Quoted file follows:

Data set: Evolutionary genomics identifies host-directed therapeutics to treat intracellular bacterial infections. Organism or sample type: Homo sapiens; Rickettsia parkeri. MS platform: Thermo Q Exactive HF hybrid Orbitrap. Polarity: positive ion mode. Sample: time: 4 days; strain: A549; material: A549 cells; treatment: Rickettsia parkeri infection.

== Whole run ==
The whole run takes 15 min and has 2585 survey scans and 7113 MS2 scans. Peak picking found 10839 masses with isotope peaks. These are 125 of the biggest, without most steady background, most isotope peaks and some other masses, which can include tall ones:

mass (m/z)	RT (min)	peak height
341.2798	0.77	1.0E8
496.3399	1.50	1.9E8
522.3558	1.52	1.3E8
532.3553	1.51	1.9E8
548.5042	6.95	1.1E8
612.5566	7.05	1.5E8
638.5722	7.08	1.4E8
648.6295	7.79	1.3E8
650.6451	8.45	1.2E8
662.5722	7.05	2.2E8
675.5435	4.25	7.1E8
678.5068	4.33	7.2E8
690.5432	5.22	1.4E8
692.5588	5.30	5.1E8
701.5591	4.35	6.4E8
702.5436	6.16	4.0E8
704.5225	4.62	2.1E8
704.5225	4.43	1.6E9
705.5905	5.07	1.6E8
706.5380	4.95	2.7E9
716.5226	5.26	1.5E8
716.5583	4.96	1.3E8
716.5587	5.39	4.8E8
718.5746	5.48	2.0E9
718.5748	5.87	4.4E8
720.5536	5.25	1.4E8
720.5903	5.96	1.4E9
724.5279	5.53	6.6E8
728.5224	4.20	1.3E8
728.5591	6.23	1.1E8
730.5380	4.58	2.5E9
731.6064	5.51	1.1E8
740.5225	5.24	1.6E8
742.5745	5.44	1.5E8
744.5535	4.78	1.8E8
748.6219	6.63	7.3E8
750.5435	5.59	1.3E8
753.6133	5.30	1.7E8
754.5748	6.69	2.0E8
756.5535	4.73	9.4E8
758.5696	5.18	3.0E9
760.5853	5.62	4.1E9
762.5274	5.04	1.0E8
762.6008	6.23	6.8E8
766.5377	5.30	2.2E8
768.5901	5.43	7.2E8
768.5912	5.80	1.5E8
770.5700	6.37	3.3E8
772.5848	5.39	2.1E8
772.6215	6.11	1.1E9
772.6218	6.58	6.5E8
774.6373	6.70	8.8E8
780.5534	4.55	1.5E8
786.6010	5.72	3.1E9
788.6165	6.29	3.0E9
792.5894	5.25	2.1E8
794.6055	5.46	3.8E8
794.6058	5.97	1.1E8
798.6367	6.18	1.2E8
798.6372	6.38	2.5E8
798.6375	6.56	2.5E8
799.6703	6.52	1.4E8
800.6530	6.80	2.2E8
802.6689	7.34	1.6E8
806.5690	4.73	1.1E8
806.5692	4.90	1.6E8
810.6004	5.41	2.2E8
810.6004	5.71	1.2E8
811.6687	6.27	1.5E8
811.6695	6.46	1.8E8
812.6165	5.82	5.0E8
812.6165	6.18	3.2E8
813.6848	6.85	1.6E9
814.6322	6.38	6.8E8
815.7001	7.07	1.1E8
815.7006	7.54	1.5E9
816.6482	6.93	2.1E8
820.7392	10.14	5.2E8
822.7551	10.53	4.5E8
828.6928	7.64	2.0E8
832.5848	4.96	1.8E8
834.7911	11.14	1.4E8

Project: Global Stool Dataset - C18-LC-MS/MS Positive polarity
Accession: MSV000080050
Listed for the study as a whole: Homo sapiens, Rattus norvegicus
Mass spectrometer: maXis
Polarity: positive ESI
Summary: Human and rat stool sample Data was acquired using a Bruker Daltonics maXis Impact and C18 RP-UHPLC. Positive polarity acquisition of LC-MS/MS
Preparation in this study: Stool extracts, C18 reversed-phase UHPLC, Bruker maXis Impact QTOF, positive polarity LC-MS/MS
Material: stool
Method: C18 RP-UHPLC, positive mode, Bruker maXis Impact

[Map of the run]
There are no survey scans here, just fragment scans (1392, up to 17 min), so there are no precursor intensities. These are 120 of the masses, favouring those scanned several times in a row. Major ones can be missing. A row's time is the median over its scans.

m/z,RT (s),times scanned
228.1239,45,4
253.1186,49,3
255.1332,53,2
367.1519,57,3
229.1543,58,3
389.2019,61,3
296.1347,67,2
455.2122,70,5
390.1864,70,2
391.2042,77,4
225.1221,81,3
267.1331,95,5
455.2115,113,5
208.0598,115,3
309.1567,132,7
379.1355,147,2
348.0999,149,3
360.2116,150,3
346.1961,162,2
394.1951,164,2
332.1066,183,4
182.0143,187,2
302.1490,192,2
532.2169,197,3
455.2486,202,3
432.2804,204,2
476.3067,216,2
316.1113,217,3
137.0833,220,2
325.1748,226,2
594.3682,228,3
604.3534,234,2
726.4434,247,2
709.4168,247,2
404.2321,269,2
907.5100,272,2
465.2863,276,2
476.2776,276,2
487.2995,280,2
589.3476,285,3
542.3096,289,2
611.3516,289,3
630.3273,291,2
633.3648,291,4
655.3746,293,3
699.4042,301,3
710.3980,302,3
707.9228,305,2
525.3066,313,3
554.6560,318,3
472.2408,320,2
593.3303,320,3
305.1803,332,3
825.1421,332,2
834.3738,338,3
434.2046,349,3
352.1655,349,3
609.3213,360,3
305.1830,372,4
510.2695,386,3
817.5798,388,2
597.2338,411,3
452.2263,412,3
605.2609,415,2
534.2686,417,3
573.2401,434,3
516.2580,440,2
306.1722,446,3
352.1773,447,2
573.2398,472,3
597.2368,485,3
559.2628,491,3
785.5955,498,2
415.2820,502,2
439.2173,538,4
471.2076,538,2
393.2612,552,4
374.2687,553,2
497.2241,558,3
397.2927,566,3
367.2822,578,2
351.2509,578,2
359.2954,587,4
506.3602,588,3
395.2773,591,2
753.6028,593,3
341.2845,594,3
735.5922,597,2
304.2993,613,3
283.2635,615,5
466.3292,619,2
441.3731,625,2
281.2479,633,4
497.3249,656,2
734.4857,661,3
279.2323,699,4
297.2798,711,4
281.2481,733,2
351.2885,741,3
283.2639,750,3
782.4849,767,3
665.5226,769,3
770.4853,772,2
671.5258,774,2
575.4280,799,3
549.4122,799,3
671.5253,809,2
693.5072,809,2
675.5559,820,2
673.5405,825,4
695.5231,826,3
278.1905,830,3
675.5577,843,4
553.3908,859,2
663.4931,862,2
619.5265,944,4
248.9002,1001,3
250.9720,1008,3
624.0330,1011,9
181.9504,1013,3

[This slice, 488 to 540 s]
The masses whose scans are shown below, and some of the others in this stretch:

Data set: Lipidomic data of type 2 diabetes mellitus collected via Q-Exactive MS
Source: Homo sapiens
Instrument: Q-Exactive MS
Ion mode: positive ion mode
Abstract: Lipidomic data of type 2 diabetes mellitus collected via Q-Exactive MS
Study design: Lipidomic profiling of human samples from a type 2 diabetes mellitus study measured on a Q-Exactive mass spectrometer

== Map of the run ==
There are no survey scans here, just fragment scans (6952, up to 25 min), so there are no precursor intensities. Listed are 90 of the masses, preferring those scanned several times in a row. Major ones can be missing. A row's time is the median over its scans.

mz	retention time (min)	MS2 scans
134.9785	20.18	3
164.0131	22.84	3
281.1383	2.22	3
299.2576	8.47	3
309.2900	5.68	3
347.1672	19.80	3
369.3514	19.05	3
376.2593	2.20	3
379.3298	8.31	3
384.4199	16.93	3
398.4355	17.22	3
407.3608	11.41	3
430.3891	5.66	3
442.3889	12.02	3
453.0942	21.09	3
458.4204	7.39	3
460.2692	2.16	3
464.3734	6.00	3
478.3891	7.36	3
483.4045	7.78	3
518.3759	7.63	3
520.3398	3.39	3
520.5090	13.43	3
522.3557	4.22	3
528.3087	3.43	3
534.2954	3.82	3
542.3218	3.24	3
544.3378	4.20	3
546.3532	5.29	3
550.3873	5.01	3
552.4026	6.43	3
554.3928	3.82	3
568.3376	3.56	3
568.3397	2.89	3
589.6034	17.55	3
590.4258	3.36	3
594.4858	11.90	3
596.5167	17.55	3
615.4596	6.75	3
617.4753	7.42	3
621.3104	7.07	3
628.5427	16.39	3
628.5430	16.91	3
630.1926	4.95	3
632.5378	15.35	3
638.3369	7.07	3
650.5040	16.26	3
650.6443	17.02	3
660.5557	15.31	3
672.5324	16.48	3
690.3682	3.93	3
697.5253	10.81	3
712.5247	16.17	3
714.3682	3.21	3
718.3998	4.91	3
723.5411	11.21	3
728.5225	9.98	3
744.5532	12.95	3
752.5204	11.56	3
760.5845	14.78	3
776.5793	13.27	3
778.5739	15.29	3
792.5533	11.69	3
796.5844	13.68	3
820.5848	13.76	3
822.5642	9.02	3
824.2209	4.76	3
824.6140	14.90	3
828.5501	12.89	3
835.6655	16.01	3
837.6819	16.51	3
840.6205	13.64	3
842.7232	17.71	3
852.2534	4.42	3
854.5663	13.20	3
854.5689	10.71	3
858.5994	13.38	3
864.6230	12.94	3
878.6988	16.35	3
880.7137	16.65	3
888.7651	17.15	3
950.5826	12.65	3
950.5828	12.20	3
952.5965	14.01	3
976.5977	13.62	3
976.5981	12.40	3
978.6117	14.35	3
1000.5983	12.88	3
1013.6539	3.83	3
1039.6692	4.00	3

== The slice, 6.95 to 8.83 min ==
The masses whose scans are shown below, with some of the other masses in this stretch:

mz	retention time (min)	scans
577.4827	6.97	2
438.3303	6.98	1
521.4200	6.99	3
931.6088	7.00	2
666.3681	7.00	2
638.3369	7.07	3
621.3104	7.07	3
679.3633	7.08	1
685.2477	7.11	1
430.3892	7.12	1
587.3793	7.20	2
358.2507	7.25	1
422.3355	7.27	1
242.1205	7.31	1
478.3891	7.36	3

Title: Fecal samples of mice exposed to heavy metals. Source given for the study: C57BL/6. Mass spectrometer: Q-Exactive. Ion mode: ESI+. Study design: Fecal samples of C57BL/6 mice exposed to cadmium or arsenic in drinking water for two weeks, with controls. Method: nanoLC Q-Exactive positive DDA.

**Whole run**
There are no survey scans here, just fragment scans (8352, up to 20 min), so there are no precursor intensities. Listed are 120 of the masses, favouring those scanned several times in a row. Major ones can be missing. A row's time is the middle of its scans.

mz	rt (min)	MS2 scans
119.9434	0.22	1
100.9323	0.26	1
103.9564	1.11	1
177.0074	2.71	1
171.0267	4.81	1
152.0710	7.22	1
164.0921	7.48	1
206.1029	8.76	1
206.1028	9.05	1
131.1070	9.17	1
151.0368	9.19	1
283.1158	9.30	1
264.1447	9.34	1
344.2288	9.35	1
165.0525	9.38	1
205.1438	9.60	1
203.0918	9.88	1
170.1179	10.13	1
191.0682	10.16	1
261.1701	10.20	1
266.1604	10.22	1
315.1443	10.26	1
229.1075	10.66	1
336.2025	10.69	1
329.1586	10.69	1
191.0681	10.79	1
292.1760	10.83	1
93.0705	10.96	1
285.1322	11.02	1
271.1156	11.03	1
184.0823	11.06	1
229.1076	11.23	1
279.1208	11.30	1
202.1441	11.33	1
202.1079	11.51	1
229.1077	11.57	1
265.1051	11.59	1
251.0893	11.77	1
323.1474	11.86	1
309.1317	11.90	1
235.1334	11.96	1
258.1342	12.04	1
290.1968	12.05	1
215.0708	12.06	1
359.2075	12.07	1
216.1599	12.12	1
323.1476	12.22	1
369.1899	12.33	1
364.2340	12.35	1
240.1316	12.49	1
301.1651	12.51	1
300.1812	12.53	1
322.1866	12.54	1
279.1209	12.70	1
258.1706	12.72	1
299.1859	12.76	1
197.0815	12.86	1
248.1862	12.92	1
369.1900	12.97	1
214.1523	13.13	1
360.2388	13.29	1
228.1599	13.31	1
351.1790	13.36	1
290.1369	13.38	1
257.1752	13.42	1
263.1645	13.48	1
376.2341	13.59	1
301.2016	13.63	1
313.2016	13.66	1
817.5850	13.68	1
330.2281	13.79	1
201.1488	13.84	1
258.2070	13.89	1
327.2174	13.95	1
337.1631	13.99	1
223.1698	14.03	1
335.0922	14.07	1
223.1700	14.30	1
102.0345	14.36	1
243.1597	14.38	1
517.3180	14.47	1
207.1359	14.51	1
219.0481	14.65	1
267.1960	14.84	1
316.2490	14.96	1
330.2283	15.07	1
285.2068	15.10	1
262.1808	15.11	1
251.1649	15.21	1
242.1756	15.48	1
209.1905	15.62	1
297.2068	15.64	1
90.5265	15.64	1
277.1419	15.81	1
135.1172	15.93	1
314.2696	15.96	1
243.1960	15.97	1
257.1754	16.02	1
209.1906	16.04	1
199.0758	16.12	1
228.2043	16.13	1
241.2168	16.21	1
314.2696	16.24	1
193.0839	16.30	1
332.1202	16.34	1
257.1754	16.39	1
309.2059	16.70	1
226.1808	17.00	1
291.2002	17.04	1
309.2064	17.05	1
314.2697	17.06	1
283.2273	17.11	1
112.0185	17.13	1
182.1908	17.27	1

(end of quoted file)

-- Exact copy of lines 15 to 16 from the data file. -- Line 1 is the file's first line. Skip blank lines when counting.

675.5435	4.25	7.1E8
678.5068	4.33	7.2E8